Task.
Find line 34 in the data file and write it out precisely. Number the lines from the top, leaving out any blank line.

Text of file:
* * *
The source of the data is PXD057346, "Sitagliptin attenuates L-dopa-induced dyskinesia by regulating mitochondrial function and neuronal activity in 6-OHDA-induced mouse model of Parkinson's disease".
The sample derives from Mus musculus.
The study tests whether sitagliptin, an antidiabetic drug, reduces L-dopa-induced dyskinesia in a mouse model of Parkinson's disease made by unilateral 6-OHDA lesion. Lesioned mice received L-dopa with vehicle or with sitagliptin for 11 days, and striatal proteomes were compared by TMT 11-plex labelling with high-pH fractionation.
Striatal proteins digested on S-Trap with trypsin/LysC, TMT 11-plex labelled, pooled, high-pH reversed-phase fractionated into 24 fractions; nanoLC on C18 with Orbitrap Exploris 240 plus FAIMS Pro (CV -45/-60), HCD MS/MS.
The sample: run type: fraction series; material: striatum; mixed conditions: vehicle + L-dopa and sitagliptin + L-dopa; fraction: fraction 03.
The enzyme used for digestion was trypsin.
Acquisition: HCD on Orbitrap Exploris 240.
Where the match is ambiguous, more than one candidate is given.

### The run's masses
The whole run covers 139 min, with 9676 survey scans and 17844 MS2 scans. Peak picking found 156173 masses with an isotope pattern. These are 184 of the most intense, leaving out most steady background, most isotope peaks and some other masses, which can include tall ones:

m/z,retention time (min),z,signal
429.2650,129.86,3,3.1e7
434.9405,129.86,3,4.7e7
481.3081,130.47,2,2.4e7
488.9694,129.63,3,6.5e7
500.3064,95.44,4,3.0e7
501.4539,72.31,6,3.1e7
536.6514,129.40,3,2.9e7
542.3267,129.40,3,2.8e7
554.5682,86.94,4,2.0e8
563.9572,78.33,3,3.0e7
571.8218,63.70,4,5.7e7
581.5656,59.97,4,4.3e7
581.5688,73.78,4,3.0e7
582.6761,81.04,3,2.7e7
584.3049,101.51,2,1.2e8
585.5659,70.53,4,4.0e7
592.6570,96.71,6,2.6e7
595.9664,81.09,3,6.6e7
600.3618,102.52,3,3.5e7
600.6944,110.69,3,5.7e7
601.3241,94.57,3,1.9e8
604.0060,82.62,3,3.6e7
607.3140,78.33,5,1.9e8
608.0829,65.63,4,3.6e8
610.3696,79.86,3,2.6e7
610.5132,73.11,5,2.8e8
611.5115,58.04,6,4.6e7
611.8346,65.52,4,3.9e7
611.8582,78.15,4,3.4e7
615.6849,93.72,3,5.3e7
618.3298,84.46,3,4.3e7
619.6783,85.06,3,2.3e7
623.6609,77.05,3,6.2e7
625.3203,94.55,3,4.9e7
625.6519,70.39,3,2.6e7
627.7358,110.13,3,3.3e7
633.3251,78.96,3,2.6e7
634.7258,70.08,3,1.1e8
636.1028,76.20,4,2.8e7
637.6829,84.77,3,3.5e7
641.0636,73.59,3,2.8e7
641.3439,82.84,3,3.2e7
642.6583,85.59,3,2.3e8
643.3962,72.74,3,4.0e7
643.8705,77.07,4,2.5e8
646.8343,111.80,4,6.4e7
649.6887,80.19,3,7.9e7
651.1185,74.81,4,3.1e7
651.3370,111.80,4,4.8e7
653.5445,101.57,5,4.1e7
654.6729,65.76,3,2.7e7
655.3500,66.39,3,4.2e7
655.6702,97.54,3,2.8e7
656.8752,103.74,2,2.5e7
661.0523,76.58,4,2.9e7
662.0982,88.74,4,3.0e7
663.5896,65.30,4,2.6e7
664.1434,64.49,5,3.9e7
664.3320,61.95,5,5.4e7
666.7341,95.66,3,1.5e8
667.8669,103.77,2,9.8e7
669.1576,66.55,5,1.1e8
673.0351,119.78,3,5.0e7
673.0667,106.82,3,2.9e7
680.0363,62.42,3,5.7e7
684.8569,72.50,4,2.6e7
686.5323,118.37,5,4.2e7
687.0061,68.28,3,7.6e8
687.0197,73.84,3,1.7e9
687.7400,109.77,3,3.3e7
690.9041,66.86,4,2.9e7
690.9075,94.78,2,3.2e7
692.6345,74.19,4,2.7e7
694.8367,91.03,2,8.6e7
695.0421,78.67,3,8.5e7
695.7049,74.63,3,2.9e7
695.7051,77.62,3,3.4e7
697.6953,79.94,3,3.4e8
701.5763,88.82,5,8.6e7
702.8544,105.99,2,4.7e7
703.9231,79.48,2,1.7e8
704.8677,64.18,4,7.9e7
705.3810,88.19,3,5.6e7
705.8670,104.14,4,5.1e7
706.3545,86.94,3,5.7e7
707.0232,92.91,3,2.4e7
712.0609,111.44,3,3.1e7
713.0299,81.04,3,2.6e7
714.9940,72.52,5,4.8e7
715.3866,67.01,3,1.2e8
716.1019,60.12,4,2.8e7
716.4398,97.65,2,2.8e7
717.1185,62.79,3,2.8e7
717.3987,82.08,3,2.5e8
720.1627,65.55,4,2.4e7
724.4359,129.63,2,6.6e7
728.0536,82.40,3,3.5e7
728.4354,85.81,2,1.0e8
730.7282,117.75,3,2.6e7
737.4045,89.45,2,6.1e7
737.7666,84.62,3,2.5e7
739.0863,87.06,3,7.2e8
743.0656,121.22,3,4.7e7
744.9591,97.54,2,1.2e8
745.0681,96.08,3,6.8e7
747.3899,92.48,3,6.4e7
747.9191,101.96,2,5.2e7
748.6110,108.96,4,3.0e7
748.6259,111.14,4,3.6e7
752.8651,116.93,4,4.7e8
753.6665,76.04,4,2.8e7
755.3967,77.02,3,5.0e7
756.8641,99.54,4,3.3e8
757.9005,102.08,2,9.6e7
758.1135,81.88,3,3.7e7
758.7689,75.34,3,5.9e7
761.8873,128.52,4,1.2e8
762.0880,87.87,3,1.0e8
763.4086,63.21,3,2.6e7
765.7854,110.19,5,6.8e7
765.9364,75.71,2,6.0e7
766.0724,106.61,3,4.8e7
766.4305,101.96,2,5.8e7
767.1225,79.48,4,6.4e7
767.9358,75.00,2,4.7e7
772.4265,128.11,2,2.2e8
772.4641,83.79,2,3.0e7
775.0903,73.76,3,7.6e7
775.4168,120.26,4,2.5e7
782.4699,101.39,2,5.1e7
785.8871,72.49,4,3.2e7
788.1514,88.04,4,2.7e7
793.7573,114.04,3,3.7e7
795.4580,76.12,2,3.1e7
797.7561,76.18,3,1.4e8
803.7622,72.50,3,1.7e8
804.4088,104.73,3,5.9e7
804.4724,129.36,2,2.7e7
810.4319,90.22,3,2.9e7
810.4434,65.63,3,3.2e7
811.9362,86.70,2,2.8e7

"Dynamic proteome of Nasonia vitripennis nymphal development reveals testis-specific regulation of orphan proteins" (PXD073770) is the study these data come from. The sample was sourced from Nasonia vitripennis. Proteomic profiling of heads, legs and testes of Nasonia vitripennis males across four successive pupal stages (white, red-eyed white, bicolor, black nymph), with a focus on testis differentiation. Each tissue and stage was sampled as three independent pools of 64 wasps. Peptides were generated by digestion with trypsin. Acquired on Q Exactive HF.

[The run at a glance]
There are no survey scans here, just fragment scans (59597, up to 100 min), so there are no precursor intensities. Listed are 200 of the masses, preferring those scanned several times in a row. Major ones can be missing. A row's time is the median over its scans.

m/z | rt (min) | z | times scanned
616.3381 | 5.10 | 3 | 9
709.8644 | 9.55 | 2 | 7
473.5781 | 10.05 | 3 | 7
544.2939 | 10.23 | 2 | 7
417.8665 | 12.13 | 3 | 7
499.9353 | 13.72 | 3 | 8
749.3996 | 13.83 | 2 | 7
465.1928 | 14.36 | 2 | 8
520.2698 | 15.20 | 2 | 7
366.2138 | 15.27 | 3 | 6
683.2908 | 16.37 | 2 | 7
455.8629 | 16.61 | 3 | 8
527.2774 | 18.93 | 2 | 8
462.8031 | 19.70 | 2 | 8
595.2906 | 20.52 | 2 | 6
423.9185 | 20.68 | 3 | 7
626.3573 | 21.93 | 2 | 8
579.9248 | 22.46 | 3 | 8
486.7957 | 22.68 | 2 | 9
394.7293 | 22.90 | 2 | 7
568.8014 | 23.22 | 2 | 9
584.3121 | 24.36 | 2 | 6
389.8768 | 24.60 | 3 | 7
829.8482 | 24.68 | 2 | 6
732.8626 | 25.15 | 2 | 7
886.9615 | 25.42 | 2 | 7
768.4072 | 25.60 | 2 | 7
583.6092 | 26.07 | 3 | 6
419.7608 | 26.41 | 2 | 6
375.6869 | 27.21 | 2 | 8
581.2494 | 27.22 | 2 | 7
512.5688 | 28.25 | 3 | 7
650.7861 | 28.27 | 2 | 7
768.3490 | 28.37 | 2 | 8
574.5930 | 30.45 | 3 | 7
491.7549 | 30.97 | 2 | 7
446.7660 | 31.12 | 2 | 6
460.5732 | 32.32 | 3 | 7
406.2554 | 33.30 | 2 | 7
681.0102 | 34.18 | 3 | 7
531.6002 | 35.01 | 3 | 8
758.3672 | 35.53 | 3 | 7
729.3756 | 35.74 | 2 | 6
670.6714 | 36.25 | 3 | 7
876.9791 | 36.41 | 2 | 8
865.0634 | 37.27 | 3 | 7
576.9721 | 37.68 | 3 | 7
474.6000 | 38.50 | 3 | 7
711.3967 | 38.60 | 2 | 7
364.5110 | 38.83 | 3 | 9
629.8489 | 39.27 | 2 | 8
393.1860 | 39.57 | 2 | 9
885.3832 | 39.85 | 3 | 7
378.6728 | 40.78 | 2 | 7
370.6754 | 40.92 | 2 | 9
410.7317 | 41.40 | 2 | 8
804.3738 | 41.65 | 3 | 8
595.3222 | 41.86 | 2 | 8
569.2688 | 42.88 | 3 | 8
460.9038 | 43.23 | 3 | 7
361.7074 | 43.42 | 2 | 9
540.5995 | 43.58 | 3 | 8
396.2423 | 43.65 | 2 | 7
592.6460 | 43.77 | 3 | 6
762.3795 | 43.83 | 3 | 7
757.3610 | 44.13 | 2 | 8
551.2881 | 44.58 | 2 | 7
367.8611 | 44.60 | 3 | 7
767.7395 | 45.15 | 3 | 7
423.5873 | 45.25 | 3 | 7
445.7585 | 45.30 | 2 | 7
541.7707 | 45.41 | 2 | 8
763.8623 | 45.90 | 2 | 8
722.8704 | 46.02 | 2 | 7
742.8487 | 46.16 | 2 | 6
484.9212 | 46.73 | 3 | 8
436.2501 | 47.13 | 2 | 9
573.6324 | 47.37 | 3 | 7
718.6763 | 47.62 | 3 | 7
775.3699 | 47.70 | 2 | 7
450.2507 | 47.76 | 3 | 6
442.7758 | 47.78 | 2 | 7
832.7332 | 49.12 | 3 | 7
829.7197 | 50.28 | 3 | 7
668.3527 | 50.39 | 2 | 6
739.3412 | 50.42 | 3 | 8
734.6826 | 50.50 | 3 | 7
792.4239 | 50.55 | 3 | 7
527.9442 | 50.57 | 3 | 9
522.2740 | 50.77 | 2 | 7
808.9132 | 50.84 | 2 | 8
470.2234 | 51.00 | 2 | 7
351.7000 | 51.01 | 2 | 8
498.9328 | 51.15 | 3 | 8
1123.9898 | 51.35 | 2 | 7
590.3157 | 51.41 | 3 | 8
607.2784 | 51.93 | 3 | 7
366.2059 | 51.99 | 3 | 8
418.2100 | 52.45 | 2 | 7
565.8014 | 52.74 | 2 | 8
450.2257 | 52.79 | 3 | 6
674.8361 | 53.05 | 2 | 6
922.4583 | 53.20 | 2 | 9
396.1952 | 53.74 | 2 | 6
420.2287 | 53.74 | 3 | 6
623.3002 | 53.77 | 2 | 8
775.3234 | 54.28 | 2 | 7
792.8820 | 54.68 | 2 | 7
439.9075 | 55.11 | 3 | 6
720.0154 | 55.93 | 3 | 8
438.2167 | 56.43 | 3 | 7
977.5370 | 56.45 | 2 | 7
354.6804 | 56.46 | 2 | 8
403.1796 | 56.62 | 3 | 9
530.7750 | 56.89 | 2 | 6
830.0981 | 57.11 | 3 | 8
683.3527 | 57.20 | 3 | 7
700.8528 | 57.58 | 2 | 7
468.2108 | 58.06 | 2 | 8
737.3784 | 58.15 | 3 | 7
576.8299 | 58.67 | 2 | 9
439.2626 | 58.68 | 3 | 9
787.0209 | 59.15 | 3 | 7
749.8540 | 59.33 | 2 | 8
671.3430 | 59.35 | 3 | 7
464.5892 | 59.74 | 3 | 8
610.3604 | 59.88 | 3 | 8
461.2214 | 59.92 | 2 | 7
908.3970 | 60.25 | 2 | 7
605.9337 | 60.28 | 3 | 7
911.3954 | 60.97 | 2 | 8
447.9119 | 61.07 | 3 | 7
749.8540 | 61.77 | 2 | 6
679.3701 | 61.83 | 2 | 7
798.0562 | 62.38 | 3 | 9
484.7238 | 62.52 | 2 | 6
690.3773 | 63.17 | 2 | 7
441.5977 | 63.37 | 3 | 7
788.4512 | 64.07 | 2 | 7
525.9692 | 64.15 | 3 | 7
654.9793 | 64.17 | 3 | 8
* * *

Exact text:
607.3140,78.33,5,1.9e8